Euro "cursed" to go higher: Merk Investments CIO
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By Julie Haviv
NEW YORK (Reuters) - With the European Central Bank refraining from conducting a massive bond buying program as other central banks have done, the euro is "cursed" to go higher, Axel Merk, the president and CIO of Merk Investments said at a Reuters FX Summit on Monday.
"We think $1.40 is easily possible this year and over the next two years, over $1.50 is possible. And that's mostly based on the weakness of all the other currencies," said Merk, who is based in Palo Alto, California.
The euro last traded at $1.3034, down 0.1 percent on the day. It has fallen about 1.2 percent this year.
"The euro is cursed to become very very strong in this sort of environment. Over the next one to three years, I think the euro has to be substantially stronger as people go away from la-la land where they think the Fed will have a clean exit and then realize they can't," he said.
The dollar last traded at 99.18 yen, down 0.3 percent on the day. It has risen around 14.3 percent this year.
"Japan's yen is no longer the safe-haven it used to be," he added.
Earlier this month the Bank of Japan announced an aggressive monetary stimulus plan to stimulate its economy, with plans to buy $1.4 trillion in bonds in less than two years.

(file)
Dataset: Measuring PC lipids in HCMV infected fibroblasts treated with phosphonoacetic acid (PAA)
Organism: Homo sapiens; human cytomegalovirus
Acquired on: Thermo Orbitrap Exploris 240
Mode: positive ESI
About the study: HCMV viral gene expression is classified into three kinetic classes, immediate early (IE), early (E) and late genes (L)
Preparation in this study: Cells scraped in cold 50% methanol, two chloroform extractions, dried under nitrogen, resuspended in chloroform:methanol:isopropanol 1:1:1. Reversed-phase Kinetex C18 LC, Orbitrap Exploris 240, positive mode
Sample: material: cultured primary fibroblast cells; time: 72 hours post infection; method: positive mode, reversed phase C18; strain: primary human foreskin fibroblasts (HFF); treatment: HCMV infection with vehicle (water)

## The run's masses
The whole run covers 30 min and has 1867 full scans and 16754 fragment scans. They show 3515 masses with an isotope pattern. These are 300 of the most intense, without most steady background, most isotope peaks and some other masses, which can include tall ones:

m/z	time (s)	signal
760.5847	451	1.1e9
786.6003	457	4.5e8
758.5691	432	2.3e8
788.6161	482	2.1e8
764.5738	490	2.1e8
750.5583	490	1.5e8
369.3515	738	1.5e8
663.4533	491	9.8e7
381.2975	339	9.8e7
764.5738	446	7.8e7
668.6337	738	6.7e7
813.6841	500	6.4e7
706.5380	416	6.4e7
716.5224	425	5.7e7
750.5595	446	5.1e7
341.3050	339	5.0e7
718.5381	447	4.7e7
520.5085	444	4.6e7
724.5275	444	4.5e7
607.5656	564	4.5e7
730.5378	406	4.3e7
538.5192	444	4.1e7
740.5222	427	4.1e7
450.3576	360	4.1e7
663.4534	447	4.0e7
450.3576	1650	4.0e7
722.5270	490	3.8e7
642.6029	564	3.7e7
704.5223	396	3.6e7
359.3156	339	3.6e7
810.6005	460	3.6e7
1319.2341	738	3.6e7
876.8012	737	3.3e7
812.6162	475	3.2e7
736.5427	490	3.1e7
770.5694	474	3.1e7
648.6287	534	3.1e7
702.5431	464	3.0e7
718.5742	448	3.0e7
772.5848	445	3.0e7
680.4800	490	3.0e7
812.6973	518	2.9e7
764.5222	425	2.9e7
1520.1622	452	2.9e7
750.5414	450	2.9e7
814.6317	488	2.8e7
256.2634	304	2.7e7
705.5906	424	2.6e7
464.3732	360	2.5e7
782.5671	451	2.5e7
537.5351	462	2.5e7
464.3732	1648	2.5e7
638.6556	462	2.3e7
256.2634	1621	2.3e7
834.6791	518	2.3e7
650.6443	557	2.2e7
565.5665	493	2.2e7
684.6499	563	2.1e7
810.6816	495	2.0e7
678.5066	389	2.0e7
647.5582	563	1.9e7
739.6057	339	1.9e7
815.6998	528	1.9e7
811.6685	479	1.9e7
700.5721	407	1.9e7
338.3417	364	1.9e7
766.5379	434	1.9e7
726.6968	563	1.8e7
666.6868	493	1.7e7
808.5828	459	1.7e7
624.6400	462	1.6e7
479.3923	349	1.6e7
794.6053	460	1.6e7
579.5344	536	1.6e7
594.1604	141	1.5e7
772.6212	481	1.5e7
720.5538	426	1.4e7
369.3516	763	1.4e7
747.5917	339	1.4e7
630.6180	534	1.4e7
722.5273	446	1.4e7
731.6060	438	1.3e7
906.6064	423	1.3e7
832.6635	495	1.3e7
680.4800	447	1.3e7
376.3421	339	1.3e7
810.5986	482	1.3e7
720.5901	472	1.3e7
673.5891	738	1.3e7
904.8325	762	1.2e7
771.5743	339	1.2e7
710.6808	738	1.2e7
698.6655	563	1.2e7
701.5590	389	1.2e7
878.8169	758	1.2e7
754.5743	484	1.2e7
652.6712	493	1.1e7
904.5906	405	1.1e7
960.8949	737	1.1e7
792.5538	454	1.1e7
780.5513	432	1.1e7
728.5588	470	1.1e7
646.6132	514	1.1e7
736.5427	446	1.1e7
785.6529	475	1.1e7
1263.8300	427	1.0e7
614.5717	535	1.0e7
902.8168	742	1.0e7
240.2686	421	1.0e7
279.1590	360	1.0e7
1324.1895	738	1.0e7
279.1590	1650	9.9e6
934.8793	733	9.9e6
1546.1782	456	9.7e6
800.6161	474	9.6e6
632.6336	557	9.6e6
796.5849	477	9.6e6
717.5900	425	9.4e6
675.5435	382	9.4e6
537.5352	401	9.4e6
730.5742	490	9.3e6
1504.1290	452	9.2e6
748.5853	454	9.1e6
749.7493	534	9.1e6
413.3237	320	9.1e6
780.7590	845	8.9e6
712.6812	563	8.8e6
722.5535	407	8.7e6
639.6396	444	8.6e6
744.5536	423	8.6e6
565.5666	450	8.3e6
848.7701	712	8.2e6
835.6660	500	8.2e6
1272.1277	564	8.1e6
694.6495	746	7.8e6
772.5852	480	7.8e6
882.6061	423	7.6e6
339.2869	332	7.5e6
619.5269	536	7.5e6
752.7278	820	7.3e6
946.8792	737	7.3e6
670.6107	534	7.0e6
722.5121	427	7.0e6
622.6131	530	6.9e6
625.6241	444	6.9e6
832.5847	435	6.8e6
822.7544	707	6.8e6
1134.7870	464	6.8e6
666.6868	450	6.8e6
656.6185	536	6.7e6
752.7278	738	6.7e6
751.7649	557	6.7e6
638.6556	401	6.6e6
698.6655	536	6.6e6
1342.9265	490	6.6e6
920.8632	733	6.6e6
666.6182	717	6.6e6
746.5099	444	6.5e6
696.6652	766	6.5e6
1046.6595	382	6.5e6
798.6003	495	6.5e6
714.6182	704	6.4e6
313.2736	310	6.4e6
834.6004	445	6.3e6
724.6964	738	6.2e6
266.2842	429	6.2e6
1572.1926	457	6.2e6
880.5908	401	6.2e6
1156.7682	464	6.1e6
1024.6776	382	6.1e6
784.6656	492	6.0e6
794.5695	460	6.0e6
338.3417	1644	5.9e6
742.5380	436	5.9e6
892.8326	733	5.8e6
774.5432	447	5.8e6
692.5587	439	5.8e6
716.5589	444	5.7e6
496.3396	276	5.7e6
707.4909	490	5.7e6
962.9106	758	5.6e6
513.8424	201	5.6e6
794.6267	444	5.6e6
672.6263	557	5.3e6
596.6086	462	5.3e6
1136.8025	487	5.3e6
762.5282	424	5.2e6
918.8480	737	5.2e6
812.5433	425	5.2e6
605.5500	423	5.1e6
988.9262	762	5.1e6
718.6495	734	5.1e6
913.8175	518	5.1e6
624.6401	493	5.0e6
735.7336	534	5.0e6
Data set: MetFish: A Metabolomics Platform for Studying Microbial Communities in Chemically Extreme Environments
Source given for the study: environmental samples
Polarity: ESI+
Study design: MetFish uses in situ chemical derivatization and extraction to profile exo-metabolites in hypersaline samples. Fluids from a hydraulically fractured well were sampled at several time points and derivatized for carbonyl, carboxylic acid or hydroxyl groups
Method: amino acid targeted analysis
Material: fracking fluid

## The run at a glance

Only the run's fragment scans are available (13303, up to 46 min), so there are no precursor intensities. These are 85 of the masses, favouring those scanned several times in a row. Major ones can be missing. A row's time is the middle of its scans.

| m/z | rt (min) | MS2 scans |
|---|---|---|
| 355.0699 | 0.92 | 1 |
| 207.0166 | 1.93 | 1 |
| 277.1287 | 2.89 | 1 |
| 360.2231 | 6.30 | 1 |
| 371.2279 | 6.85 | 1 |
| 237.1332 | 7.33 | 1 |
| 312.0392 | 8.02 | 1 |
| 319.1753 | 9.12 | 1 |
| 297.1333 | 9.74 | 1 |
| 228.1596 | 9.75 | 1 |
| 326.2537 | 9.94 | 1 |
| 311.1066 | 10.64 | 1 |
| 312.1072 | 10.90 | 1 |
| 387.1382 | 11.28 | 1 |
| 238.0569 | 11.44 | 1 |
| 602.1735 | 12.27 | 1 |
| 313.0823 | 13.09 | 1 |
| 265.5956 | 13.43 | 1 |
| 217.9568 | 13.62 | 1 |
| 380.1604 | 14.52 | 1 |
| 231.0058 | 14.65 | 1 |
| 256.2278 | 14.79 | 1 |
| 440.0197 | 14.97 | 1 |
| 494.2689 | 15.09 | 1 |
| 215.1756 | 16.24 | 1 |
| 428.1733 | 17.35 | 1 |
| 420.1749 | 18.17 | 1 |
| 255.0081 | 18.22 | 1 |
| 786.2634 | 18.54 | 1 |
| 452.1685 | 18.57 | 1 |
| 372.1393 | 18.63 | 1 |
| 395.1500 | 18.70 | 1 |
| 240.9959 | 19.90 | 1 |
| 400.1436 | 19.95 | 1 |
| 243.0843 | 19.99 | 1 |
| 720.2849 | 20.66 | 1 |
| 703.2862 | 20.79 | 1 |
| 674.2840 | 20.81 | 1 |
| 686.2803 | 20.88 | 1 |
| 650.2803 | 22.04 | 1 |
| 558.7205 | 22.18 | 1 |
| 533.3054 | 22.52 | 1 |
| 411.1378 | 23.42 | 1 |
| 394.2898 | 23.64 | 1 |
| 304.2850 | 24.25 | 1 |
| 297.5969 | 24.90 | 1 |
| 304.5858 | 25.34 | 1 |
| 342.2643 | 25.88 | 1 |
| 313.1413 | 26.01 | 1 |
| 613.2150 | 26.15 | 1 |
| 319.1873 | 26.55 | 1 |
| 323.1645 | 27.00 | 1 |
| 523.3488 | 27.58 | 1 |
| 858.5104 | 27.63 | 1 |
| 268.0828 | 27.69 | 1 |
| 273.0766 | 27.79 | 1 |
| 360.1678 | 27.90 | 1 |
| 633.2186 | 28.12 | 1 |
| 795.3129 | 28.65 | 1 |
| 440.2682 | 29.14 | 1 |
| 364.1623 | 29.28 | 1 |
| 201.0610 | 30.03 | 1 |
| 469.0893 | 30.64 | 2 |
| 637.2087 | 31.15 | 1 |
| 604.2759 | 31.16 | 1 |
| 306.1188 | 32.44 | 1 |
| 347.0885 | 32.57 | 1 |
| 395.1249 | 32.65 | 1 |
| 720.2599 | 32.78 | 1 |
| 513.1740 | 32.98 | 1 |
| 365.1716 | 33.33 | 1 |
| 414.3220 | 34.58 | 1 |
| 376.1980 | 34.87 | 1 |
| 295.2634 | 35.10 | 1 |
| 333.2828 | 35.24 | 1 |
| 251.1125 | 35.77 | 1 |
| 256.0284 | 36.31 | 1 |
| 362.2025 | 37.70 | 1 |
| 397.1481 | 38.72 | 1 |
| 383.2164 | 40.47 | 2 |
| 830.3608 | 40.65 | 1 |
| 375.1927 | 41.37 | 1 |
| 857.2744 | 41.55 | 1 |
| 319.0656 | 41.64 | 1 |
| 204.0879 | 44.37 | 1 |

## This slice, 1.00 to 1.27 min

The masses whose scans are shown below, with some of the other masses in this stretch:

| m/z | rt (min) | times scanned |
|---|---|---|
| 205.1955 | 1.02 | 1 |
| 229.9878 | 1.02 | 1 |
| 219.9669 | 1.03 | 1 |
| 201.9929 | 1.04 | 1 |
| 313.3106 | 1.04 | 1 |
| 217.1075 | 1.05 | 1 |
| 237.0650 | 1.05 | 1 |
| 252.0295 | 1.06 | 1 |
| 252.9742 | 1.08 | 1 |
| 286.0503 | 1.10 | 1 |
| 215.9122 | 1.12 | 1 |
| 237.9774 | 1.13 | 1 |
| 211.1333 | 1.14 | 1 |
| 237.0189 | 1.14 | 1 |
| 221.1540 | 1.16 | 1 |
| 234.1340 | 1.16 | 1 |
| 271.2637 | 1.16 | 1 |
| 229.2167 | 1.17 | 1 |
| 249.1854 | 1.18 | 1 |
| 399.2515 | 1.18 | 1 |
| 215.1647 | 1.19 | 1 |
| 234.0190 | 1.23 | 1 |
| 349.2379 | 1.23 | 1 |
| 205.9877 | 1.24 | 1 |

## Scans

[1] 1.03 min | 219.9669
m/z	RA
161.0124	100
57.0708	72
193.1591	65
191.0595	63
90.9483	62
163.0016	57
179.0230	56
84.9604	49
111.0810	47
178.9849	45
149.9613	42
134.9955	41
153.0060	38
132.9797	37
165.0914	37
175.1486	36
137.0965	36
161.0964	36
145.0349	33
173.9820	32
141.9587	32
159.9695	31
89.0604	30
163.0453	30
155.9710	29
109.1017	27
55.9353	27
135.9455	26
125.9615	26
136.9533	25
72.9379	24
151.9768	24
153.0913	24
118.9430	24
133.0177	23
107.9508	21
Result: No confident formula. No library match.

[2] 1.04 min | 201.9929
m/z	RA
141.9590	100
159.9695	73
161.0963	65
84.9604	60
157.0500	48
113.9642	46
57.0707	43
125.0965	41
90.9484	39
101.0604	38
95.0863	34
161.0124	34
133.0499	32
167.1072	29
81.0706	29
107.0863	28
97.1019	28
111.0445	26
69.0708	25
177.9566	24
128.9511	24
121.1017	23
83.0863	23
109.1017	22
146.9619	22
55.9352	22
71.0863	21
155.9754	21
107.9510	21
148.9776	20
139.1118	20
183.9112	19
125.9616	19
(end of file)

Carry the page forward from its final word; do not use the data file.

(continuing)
Bond buying, called quantitative easing (QE), is considered to be negative for a currency since it is tantamount to printing money and diluting its value.
Merk, who oversees about $750 million in assets, said the policymakers in Japan do not understand the dynamics have changed.
"They think the only thing they have to do is give the economy a good jolt and everything will be fine," he said.
The Federal Reserve has its own asset purchase program, under which it is buying $85 billion a month of bonds.
"One of the reasons QE hasn't caused more damage is because it hasn't worked. But let it work. Then you are going to have a major problem," he said.
Merk has been very short the yen since November and has held a considerable long in the euro since August.
To be short a currency is a bet on its decline while the opposite holds true for holding a long position.
"The ECB is not going to pick a fight with Japan, which is on a mission to destroy their currency," he said.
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(Reporting By Julie Haviv; Editing by Chris Reese)